Zé doesn’t know the meaning of the term “global warming”, but he is well aware of the changes in the seasons and the impact this is having on life in Elalab, a community at risk of disappearing in the North of Guinea-Bissau.
“During the days of our parents generation the salt water didn’t reach the village. After plowing the land, all the rice has died. Everything is ruined. Everything”
There are things that Zé remembers from the past, and others he doesn’t. He remembers that when he was young it used to rain a lot, the lands near to his house were bolanhas (rice plantations), the sound of children playing hung in the air, there were various species of fish, and food wasn’t scarce. He doesn’t remember the Rainy Season being so hot, he doesn’t remember the mangroves and the salt water coming up so close to the houses – leaving the land infertile -, and he doesn’t remember a time when the rice store was so empty. He also doesn’t remember having seen so few children and young people playing along the sandy shore of Elalab.
Elalab is a Felupe tabanca (village) on the Northern coast of Guinea-Bissau. It has 435 inhabitants. Zé is one of the oldest men in the community. His recollections represent the collective memories, anxieties and fears. The question that no one can answer and that seems to be going through everyone’s minds is: “Why is this happening?” The inhabitants of Elalab don’t know what global warming is, they haven’t even ever heard the term, but they describe all its effects, against which they are forced to fight, with upsetting accuracy.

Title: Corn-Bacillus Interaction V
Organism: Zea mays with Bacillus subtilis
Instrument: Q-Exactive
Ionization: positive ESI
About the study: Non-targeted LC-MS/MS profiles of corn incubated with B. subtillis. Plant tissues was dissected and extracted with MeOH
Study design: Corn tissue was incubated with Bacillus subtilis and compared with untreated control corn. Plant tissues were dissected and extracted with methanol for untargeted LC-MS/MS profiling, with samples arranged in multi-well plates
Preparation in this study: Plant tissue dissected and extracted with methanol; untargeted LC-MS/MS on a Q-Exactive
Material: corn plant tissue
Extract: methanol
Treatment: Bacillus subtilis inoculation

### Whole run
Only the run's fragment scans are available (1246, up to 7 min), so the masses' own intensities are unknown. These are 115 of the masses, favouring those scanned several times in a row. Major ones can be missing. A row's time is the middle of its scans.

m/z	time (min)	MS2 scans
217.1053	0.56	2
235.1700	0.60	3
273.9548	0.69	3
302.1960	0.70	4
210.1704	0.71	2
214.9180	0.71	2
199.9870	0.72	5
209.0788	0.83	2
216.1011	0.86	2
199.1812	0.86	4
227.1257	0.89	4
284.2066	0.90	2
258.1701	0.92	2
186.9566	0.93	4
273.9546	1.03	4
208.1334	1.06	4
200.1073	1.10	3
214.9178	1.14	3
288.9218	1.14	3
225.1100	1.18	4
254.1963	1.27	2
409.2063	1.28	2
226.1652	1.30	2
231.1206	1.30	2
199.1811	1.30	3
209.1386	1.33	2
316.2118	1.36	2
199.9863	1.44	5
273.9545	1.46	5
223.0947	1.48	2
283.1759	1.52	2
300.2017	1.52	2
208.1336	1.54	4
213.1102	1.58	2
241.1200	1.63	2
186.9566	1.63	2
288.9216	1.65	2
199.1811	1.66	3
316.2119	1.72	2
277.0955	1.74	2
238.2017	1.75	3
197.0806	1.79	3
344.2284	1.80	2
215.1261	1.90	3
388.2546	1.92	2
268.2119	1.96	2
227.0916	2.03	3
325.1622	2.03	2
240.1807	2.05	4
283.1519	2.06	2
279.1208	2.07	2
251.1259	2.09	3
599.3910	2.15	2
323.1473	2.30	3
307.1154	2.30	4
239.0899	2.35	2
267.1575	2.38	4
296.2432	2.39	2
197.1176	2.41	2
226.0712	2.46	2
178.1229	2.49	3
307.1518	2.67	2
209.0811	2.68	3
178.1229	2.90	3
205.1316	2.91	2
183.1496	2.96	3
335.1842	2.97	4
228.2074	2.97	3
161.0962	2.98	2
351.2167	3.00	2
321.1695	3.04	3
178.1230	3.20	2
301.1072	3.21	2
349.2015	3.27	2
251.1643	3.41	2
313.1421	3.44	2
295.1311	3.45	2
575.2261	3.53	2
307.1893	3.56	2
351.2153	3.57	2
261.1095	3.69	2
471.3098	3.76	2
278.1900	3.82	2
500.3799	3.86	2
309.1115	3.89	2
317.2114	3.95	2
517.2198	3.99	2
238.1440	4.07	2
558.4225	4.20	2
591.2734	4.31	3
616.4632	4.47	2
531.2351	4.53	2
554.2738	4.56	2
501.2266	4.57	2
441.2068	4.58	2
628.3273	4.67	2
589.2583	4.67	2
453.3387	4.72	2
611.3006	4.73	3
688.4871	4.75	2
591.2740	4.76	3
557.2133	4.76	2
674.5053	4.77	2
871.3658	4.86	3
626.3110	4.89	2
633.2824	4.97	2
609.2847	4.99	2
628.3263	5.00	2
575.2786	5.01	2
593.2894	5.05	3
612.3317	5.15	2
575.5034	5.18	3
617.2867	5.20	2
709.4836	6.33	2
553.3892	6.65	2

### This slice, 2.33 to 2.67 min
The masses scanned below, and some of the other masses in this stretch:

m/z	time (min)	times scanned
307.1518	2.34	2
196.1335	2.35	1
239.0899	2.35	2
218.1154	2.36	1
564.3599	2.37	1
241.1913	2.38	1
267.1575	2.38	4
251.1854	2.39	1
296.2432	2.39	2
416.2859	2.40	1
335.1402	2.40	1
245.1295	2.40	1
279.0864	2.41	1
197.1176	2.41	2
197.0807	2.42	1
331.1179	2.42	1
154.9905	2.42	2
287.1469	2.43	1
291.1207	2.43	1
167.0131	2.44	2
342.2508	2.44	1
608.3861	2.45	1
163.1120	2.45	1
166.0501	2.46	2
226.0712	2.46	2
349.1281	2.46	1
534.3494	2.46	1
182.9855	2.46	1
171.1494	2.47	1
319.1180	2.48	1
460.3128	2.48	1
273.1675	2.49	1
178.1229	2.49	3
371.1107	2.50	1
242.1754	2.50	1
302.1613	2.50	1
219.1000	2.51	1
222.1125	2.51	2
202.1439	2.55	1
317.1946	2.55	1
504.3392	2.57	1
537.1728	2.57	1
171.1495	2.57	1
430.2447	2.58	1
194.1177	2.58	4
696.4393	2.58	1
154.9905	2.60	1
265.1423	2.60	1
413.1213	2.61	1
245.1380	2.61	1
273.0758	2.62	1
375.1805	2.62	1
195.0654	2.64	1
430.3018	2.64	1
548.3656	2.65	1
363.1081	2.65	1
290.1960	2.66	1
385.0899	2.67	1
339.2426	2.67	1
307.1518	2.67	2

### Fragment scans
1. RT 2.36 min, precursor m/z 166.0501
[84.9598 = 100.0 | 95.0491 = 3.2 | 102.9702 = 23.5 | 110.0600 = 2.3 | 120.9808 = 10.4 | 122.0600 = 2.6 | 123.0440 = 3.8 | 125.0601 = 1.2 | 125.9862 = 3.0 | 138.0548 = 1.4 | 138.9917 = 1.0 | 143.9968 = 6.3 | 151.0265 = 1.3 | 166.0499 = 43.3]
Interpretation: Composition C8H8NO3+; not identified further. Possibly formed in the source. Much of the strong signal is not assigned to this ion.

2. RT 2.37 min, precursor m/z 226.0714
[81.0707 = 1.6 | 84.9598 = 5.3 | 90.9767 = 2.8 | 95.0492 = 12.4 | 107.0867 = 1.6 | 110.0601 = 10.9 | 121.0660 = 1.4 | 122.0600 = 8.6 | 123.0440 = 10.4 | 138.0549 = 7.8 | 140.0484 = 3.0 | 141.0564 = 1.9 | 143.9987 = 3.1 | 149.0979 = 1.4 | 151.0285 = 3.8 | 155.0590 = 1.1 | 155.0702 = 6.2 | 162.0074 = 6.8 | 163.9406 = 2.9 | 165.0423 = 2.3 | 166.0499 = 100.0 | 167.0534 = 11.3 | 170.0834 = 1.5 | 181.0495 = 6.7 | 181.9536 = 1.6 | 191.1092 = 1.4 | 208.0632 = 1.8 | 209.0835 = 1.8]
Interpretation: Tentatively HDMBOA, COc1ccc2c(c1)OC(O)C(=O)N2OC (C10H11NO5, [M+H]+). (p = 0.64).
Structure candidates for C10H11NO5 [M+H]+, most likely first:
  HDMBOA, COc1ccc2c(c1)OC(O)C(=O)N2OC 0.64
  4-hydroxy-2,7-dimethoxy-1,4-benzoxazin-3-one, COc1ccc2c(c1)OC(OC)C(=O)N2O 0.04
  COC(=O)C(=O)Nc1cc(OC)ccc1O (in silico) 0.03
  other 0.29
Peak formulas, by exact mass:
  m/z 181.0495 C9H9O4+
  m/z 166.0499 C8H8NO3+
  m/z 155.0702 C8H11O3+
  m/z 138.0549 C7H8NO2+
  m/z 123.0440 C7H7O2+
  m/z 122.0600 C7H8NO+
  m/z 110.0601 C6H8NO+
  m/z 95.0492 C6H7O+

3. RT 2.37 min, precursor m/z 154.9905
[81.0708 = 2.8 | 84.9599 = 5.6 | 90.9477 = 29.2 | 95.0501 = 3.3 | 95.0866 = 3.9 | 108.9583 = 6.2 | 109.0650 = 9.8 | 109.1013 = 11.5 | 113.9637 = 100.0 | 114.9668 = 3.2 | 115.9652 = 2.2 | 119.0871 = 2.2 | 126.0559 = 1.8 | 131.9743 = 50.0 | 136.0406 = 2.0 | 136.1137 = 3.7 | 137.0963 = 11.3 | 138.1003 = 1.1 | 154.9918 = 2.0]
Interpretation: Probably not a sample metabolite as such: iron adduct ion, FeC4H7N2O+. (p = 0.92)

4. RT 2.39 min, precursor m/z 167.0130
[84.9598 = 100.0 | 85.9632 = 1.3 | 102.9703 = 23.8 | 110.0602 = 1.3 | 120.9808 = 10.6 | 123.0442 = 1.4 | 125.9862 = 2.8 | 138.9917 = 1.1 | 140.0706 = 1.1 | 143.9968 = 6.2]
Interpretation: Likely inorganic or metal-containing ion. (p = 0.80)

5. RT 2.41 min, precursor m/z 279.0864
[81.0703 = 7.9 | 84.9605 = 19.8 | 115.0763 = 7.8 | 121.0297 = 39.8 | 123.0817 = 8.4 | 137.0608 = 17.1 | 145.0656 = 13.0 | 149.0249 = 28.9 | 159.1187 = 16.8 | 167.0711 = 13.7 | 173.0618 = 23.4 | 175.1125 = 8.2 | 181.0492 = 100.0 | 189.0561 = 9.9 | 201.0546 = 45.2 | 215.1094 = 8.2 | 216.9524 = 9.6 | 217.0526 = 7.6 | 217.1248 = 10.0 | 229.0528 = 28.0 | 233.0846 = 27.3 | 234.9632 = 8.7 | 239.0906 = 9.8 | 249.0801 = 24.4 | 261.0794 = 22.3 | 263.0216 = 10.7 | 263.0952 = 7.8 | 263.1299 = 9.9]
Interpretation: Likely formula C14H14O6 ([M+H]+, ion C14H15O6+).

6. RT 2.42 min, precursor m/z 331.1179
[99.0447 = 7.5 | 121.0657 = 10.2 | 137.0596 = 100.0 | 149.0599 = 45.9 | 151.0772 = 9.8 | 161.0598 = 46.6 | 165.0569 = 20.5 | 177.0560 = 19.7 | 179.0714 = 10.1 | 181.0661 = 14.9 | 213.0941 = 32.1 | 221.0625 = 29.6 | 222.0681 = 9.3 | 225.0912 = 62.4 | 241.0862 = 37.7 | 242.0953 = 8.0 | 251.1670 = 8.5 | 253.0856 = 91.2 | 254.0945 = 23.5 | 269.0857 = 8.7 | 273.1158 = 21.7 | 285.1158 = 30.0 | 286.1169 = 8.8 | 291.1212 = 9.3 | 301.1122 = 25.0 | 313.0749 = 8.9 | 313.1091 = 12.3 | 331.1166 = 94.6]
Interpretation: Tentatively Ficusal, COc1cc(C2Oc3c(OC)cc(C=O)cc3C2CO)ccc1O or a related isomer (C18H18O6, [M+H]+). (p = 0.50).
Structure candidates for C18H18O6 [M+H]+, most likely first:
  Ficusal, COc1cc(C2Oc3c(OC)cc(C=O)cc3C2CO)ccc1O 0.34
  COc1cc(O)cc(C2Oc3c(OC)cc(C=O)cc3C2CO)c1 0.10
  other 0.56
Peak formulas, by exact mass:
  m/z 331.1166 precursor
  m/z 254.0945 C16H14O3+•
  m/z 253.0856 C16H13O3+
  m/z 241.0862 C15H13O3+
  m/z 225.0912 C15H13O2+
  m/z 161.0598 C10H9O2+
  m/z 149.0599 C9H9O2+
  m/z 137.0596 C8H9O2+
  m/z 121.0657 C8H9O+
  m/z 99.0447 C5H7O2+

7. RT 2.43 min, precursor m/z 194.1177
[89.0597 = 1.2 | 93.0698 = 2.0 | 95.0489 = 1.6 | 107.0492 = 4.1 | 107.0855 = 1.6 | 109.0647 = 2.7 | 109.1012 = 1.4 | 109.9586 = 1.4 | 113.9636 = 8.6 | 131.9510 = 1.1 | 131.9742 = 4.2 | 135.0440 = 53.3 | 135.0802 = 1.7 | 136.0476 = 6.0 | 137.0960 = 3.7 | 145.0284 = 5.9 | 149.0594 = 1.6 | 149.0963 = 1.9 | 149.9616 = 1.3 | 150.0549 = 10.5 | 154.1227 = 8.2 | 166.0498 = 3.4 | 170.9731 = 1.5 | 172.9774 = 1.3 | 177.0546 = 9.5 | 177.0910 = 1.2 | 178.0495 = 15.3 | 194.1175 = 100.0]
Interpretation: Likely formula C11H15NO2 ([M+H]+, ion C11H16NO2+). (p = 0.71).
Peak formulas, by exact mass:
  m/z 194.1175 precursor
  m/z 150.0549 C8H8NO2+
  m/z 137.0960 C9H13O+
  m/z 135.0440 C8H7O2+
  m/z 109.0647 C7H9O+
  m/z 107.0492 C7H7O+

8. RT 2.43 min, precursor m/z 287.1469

Our desire to tell the story of Elalab and its inhabitants grew out of a small documentary that Bagabaga Studios , the cooperative that owns Divergente, produced on the subject for Development NGO Monte in 2015. We knew there was more story to be told, that those people’s voices needed to be heard at a larger scale and with a deeper understanding of their views. So we set the goal of turning it into a Divergente documentary. In the Western world, we are frequently alerted to the dangers of global warming, but are rarely confronted with the hard realities. “Zé wants to know why” shows that global warming is a problem with faces, not just a scientific concept.